This, frankly, behind me is just the beginning. It will be here for a short period of time, but it's already caused Donald Trump to hit back at the London mayor, Sadiq Khan, refer to how he's been terrible on crime, terrorism, immigration, things that aren't really the policy choice of the London local government mayor, central government, but that hasn't stopped Donald Trump lashing back out.
Some say organizers here testaments the fact that really he is a Trump baby in his reactions.
ANDERSON: Nick Paton Walsh in amongst the - well, those who seem to be gawking at the Baby Trump blimp rather than protesting the U.S. President's visit here. But as things build up today, I'm sure we are likely to see more protestors during exactly that.
Remember 2003 back in the day 15 years ago and President Bush, here protestors hitting the streets. Those were antiwar protestors at that point. The U.K. has seen protest of a U.S. President before. We know that, and that was the first official state visit for a sitting U.S. President. This is just a working trip for the U.S. President Donald Trump. His overseas trip is in full swing.
When we return, we'll preview his visit to Finland, which happens after this where he say's he'll confront the Russian President about U.S. election meddling. More on that after this.
Welcome back. I'm Becky Anderson in London for you. Once President Trump wraps up his visit to the U.K., he'll head to Helsinki in Finland to meet with the Russian President, Vladimir Putin. Now, Mr. Trump has said this might be his easiest meeting on what is this overseas European trip and that it wouldn't be a bad thing if the two leaders got along.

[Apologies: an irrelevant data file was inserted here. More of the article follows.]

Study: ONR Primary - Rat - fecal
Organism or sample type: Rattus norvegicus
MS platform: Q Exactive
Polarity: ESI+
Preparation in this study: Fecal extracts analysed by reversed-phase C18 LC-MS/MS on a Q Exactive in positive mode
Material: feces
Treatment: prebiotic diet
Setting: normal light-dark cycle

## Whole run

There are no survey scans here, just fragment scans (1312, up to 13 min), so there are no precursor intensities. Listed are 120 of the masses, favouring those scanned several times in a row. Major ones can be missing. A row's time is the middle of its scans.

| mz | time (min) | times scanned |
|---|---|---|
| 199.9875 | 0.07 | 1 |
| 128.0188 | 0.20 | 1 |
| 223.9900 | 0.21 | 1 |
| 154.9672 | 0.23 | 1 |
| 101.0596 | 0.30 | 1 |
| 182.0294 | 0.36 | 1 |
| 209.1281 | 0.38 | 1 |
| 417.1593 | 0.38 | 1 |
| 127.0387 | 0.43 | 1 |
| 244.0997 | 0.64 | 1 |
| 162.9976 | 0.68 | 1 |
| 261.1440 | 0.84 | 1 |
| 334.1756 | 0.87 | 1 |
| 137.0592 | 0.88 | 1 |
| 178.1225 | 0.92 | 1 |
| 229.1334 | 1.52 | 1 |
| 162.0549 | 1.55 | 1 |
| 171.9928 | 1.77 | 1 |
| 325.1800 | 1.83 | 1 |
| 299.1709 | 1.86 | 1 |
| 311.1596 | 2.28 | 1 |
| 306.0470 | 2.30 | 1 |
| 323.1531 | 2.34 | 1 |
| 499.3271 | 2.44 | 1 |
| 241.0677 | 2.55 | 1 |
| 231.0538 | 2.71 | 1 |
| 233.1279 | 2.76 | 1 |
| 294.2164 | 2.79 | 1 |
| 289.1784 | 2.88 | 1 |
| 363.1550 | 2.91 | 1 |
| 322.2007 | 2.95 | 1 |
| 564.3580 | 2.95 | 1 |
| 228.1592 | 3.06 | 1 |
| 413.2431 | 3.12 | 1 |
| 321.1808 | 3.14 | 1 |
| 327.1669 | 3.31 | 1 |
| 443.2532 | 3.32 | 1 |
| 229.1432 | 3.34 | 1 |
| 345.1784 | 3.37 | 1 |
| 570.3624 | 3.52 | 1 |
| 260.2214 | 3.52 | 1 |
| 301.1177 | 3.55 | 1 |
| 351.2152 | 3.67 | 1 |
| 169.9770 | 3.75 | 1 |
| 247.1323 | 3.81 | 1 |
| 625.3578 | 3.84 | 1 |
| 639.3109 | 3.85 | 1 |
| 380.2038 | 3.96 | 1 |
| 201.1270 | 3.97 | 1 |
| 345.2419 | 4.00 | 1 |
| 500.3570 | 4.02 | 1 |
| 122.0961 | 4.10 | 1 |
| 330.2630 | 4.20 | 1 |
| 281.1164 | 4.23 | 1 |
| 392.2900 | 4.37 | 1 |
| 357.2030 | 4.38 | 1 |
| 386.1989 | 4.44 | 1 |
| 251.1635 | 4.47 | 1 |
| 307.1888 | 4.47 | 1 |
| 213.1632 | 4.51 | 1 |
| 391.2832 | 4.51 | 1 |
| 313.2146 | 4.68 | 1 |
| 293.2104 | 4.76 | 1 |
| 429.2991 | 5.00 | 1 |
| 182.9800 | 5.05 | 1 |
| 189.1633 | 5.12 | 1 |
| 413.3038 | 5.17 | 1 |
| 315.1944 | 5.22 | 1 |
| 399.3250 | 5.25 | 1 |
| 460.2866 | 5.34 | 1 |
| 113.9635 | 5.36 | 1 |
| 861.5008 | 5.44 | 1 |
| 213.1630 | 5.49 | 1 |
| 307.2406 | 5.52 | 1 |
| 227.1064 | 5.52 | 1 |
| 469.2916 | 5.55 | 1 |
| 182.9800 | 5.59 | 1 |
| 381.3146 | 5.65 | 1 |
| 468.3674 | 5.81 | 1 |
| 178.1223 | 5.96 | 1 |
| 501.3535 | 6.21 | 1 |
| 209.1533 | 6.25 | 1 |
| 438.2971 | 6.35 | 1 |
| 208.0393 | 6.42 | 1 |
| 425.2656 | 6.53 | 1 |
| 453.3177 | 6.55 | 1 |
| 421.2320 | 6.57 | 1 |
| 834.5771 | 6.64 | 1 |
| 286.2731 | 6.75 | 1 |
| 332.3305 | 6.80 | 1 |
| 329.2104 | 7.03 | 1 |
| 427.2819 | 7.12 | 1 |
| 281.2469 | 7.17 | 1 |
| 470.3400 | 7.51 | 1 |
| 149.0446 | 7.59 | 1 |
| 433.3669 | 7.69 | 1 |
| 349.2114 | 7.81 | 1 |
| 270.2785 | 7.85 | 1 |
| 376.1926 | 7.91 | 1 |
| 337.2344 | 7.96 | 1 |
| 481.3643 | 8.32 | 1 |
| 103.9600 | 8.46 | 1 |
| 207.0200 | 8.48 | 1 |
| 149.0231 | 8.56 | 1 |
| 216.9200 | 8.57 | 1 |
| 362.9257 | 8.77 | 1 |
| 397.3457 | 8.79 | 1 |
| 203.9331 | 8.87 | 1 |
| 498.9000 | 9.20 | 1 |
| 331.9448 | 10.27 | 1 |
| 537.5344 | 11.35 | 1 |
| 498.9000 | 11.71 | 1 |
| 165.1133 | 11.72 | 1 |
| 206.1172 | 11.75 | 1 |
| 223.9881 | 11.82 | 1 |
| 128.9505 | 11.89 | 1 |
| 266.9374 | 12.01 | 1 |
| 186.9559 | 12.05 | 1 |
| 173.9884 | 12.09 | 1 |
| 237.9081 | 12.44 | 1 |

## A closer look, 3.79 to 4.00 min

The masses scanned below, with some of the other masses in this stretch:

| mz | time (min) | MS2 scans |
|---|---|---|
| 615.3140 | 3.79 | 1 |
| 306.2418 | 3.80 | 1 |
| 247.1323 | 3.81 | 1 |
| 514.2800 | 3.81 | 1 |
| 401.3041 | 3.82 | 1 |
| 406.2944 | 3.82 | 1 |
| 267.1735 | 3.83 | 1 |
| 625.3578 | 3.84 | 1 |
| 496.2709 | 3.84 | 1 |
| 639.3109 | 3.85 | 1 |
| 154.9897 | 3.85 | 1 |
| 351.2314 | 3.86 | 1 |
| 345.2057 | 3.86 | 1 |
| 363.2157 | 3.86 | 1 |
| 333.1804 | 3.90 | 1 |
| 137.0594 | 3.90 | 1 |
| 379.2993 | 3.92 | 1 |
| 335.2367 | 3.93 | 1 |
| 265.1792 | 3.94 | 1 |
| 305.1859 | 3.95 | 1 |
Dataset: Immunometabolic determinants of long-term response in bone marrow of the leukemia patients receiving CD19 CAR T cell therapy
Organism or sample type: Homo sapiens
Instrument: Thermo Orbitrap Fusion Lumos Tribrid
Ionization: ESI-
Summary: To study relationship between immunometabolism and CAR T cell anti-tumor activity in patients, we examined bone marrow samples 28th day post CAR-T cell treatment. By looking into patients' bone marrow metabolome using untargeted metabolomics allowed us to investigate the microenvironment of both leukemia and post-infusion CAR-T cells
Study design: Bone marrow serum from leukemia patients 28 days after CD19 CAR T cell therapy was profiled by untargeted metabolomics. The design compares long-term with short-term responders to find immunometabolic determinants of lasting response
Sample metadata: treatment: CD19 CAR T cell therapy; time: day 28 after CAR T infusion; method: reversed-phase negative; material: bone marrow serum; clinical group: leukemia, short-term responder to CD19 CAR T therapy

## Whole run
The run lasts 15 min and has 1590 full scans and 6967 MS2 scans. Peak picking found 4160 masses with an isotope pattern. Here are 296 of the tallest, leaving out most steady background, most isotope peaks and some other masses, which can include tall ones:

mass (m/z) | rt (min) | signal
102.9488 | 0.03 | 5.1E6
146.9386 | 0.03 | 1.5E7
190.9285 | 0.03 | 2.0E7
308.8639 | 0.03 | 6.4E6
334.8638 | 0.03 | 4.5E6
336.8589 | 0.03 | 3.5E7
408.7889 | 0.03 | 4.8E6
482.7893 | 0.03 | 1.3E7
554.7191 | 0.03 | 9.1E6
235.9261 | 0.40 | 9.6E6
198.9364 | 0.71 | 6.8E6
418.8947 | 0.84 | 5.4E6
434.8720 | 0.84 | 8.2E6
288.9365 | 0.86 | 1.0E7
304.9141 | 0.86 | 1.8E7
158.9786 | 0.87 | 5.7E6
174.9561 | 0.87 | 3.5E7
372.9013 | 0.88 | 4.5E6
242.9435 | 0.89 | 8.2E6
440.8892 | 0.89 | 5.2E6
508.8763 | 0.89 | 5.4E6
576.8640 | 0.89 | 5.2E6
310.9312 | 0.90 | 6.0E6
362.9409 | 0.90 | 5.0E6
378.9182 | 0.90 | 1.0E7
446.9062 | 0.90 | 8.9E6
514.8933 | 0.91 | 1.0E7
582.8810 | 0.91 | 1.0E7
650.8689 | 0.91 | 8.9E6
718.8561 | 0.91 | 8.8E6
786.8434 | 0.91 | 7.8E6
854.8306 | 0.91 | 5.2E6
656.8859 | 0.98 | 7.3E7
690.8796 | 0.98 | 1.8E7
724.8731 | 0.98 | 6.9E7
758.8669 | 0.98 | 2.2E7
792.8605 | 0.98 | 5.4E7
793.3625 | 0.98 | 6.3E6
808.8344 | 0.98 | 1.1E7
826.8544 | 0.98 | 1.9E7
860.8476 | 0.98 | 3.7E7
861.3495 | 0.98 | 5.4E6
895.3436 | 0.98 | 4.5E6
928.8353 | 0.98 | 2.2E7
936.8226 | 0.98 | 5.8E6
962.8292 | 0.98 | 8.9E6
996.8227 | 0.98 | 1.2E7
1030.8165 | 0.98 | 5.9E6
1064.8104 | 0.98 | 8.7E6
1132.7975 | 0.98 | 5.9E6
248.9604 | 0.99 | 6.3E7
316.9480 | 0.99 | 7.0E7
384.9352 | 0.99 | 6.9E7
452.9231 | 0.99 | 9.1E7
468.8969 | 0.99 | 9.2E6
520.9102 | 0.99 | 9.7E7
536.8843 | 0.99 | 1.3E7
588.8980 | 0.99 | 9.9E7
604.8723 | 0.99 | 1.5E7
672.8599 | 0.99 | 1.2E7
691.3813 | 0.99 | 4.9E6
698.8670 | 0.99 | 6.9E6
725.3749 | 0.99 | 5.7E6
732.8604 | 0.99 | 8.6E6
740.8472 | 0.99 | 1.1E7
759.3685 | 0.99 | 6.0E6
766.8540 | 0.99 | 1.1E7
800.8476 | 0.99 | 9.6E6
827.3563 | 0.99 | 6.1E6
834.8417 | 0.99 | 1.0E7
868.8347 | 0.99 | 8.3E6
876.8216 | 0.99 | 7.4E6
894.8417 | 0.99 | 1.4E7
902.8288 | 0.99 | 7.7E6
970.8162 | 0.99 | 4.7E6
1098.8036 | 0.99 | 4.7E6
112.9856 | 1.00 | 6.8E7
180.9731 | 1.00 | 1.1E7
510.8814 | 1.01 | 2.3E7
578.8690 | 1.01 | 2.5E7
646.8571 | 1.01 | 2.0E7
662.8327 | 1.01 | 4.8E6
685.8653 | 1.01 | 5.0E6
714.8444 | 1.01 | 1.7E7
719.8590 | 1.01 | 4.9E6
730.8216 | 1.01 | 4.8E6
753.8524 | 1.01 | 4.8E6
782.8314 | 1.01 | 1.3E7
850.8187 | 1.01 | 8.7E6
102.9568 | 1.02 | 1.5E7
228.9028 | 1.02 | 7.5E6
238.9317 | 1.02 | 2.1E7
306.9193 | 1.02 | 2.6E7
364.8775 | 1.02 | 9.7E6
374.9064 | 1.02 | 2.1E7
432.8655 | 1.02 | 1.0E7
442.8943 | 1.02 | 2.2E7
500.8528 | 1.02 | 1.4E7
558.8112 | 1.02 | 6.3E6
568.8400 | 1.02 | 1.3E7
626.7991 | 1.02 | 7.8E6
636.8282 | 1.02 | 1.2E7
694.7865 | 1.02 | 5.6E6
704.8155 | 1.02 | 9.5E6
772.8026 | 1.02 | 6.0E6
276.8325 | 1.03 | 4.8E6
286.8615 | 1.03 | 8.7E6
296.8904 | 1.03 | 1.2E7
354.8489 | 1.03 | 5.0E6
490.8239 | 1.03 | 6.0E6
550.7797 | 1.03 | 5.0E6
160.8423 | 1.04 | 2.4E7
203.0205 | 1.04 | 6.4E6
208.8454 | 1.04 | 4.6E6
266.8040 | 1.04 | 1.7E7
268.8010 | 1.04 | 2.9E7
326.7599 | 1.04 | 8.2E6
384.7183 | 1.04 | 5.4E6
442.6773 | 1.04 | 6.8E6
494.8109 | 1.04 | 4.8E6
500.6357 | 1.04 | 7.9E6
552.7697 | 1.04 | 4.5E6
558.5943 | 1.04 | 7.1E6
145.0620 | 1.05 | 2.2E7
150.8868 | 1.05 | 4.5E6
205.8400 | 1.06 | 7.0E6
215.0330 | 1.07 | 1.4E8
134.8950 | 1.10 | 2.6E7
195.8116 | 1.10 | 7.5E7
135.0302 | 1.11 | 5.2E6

CNN Senior International Correspondent, Frederik Pleitgen, joining me now from Moscow. So we know how the U.S. President feels about this trip. How do - how does Moscow feel about it? What's the perspective through the prism of the Russian President?
FREDERIK PLEITGEN, CNN INTERNATIONAL CORRESPONDENT: Hi, Becky. Well, there's official statements from the Kremlin and then there's what Russian politicians and Russian State media are talking about.
If you talk about the Kremlin, they're really trying to be very careful about their messaging ahead of this upcoming summit. They are saying that, look, it's great that the two men are talking. However, they don't want to expect too much from this meeting. And they also say they believe that there are going to be a lot of very tough things that will be discussed.
Obviously, for them, Ukraine is one of those topics. Syria is going to be one of those topics, although it seems, though, the two countries might be able to come to some sort of conclusion on that one.